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Open Access Highly Accessed Research article

Bayesian species delimitation reveals generalist and specialist parasitic wasps on Galerucella beetles (Chrysomelidae): sorting by herbivore or plant host

Peter A Hambäck1*, Elisabet Weingartner1, Lars Ericson2, Lisa Fors1, Anna Cassel-Lundhagen3, Johan A Stenberg3 and Johannes Bergsten4

Author Affiliations

1 Department of Ecology, Environment and Plant Sciences, Stockholm University, Stockholm, SE-106 91, Sweden

2 Department of Ecology and Environmental Science, Umeå University, Umeå, SE-901 87, Sweden

3 Swedish University of Agricultural Sciences, Department of Ecology, Box 7044, Uppsala, SE-750 07, Sweden

4 Department of Entomology, Swedish Museum of Natural History, Box 50007, Stockholm, SE-10405, Sweden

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BMC Evolutionary Biology 2013, 13:92  doi:10.1186/1471-2148-13-92

Published: 27 April 2013

Abstract

Background

To understand the ecological and evolutionary consequences of species interactions in food webs necessitates that interactions are properly identified. Genetic analyses suggest that many supposedly generalist parasitoid species should rather be defined as multiple species with a more narrow diet, reducing the probability that such species may mediate indirect interactions such as apparent competition among hosts. Recent studies showed that the parasitoid Asecodes lucens mediate apparent competition between two hosts, Galerucella tenella and G. calmariensis, affecting both interaction strengths and evolutionary feedbacks. The same parasitoid was also recorded from other species in the genus Galerucella, suggesting that similar indirect effects may also occur for other species pairs.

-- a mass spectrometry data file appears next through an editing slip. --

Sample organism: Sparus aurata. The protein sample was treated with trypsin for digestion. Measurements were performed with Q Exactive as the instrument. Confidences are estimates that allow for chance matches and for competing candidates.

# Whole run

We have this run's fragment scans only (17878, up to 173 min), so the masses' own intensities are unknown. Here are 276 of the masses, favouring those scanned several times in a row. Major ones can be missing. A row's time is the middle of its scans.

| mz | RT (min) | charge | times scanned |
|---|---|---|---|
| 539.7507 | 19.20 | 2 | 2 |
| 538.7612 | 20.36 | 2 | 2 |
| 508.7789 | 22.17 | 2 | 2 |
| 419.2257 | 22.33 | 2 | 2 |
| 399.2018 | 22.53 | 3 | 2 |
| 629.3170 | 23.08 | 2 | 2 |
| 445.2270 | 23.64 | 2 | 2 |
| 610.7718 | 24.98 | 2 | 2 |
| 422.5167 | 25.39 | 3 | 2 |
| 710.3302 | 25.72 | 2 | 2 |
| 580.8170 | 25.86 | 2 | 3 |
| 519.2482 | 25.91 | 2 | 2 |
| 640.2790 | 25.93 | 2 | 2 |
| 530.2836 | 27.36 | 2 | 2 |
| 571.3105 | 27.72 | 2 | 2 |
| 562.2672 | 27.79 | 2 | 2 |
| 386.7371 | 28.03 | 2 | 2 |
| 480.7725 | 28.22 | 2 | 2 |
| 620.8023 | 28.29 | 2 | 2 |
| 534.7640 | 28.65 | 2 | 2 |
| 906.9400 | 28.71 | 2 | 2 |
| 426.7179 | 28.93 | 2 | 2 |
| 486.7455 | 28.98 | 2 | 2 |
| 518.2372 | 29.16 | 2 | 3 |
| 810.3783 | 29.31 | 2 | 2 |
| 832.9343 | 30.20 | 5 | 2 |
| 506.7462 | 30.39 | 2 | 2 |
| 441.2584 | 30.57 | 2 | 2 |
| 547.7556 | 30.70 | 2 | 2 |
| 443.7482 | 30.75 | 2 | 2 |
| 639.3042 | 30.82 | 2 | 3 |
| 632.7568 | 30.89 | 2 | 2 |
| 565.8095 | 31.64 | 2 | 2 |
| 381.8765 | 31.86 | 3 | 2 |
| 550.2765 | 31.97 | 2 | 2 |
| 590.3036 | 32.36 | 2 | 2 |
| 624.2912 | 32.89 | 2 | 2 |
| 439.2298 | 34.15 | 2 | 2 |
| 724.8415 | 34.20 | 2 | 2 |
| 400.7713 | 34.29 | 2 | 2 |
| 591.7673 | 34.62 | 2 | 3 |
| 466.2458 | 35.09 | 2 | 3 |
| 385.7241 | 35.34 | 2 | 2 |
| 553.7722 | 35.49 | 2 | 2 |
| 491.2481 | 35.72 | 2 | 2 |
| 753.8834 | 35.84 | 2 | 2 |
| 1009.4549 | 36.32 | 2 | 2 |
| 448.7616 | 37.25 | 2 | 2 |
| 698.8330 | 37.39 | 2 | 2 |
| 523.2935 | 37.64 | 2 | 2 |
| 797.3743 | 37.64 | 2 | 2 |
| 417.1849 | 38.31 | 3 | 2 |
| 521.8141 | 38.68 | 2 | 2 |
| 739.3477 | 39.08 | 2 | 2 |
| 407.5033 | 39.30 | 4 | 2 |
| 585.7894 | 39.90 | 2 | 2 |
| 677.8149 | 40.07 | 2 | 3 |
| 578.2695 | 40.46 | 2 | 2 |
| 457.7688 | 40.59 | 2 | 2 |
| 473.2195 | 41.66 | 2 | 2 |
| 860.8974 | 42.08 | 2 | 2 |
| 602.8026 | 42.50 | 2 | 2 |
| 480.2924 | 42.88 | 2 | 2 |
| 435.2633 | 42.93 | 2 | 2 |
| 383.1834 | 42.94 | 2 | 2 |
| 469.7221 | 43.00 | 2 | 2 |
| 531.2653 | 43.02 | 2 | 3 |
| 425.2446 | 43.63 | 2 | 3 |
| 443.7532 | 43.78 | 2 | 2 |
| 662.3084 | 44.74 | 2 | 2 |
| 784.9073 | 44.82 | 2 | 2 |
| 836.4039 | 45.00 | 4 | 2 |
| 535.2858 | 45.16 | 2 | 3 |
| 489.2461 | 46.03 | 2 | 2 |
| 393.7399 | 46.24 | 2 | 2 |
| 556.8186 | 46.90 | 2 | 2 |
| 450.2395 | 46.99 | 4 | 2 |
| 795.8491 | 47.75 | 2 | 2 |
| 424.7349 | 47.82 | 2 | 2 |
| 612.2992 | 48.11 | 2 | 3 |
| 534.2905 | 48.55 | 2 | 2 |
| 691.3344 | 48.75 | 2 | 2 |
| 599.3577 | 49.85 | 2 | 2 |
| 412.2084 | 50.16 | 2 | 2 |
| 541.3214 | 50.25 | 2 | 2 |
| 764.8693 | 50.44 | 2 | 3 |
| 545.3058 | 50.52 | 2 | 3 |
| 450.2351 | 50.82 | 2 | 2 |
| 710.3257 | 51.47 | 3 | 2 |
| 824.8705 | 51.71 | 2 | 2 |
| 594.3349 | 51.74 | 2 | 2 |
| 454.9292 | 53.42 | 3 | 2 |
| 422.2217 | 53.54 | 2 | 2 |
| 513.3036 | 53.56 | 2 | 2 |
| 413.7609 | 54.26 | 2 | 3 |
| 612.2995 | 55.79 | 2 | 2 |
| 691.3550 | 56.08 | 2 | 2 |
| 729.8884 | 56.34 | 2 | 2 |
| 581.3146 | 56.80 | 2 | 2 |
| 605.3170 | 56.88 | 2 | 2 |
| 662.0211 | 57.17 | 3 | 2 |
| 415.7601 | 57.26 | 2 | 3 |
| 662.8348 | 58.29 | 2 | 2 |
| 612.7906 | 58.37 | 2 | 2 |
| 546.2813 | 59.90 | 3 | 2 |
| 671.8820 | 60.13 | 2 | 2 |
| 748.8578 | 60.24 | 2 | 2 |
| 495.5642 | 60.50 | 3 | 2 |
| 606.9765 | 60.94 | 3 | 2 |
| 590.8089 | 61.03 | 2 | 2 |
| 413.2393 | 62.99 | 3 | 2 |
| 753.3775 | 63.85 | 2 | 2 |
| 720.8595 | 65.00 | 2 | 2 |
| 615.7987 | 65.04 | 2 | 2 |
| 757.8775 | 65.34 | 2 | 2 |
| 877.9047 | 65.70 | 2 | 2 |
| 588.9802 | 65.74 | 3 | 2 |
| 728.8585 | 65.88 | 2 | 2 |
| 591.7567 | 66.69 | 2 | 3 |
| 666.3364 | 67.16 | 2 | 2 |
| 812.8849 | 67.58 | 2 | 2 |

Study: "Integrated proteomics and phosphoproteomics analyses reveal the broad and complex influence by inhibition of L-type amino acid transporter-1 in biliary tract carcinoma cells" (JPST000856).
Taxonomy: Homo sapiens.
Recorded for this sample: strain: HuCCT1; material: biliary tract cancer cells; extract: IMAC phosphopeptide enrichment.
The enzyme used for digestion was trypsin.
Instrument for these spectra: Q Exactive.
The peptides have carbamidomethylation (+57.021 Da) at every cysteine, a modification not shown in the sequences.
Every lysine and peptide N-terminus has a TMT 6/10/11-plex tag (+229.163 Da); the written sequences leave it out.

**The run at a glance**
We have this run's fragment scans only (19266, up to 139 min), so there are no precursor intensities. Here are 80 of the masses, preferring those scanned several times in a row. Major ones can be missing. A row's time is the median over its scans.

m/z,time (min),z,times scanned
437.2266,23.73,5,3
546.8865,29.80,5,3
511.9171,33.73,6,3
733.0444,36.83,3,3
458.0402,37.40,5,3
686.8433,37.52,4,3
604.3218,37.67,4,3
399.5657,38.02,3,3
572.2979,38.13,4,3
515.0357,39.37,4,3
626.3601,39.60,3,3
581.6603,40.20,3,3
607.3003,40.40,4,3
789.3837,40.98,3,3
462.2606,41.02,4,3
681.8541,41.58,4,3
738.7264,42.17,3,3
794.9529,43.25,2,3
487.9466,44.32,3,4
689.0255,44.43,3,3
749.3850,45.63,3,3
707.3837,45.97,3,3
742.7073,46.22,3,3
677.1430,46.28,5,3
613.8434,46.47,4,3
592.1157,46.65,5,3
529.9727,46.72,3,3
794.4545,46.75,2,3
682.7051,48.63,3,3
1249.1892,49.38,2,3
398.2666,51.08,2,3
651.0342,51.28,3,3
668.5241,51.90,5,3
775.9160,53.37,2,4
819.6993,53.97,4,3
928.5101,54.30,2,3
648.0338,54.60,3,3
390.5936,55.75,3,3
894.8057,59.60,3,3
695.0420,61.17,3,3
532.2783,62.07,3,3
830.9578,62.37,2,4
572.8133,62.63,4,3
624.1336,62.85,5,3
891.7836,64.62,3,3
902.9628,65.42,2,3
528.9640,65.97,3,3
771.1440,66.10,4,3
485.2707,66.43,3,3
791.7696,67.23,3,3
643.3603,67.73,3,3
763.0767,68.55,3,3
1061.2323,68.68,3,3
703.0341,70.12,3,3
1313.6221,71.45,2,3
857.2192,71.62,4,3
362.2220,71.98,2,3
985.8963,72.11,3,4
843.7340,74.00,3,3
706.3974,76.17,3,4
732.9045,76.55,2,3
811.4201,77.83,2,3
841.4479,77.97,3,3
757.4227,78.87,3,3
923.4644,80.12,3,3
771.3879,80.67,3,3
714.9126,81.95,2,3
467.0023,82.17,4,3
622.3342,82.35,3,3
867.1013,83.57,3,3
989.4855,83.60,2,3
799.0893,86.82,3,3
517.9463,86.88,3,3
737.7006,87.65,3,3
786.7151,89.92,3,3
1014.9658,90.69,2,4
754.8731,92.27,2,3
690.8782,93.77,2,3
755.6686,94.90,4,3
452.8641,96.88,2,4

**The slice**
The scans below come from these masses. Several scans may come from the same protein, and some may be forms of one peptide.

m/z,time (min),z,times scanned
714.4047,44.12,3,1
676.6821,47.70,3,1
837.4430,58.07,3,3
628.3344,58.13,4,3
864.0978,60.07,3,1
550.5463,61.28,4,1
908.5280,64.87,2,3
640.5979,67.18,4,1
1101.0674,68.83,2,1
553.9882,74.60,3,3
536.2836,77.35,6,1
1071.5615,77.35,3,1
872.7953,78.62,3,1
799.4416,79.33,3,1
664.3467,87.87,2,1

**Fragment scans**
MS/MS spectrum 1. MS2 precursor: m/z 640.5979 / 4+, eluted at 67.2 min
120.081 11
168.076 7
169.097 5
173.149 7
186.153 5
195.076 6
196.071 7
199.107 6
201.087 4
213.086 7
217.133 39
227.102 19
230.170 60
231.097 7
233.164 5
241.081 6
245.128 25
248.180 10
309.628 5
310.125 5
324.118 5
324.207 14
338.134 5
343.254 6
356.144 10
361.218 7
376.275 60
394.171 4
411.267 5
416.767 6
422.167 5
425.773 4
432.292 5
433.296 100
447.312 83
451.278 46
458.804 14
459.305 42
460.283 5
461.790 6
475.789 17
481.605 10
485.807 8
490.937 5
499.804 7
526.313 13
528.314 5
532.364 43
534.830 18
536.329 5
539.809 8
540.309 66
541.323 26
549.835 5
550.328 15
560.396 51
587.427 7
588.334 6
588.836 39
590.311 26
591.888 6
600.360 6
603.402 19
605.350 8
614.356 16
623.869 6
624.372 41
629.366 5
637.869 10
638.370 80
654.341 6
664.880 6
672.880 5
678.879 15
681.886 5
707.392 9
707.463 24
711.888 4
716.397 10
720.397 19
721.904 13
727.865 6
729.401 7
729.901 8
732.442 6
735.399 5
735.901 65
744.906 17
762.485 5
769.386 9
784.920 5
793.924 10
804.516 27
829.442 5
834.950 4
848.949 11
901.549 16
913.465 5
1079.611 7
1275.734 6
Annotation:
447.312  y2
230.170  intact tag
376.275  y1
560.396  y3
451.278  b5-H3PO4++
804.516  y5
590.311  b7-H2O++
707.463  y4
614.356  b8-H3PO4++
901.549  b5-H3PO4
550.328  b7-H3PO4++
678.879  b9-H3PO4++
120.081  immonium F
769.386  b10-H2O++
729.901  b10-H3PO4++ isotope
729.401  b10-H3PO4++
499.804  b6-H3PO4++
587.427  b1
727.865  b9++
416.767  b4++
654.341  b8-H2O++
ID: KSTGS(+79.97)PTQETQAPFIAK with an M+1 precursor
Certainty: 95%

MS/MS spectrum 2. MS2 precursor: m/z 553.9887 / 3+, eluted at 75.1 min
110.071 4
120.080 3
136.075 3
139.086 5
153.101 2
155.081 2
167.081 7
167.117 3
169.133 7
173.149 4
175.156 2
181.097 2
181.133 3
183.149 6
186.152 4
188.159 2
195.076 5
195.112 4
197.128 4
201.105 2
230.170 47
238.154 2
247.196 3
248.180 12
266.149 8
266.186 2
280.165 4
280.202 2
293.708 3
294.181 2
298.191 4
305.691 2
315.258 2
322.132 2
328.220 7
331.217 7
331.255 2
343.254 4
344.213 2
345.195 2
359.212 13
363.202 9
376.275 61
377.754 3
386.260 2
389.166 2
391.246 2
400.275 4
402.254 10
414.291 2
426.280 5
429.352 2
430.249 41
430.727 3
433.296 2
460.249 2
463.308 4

Methods

To explore the possibility of such interactions, we sequenced mitochondrial and nuclear genetic markers to resolve the phylogeny of both host and parasitoid and to test the number of parasitoid species involved. We thus collected 139 Galerucella larvae from 8 host plant species and sequenced 31 adult beetle and 108 parasitoid individuals.

Results

The analysis of the Galerucella data, that also included sequences from previous studies, verified the five species previously documented as reciprocally monophyletic, but the Bayesian species delimitation for A. lucens suggested 3–4 cryptic taxa with a more specialised host use than previously suggested. The gene data analyzed under the multispecies coalescent model allowed us to reconstruct the species tree phylogeny for both host and parasitoid and we found a fully congruent coevolutionary pattern suggesting that parasitoid speciation followed upon host speciation.

Conclusion

Using multilocus sequence data in a Bayesian species delimitation analysis we propose that hymenopteran parasitoids of the genus Asecodes that infest Galerucella larvae constitute at least three species with narrow diet breath. The evolution of parasitoid Asecodes and host Galerucella show a fully congruent coevolutionary pattern. This finding strengthens the hypothesis that the parasitoid in host search uses cues of the host rather than more general cues of both host and plant.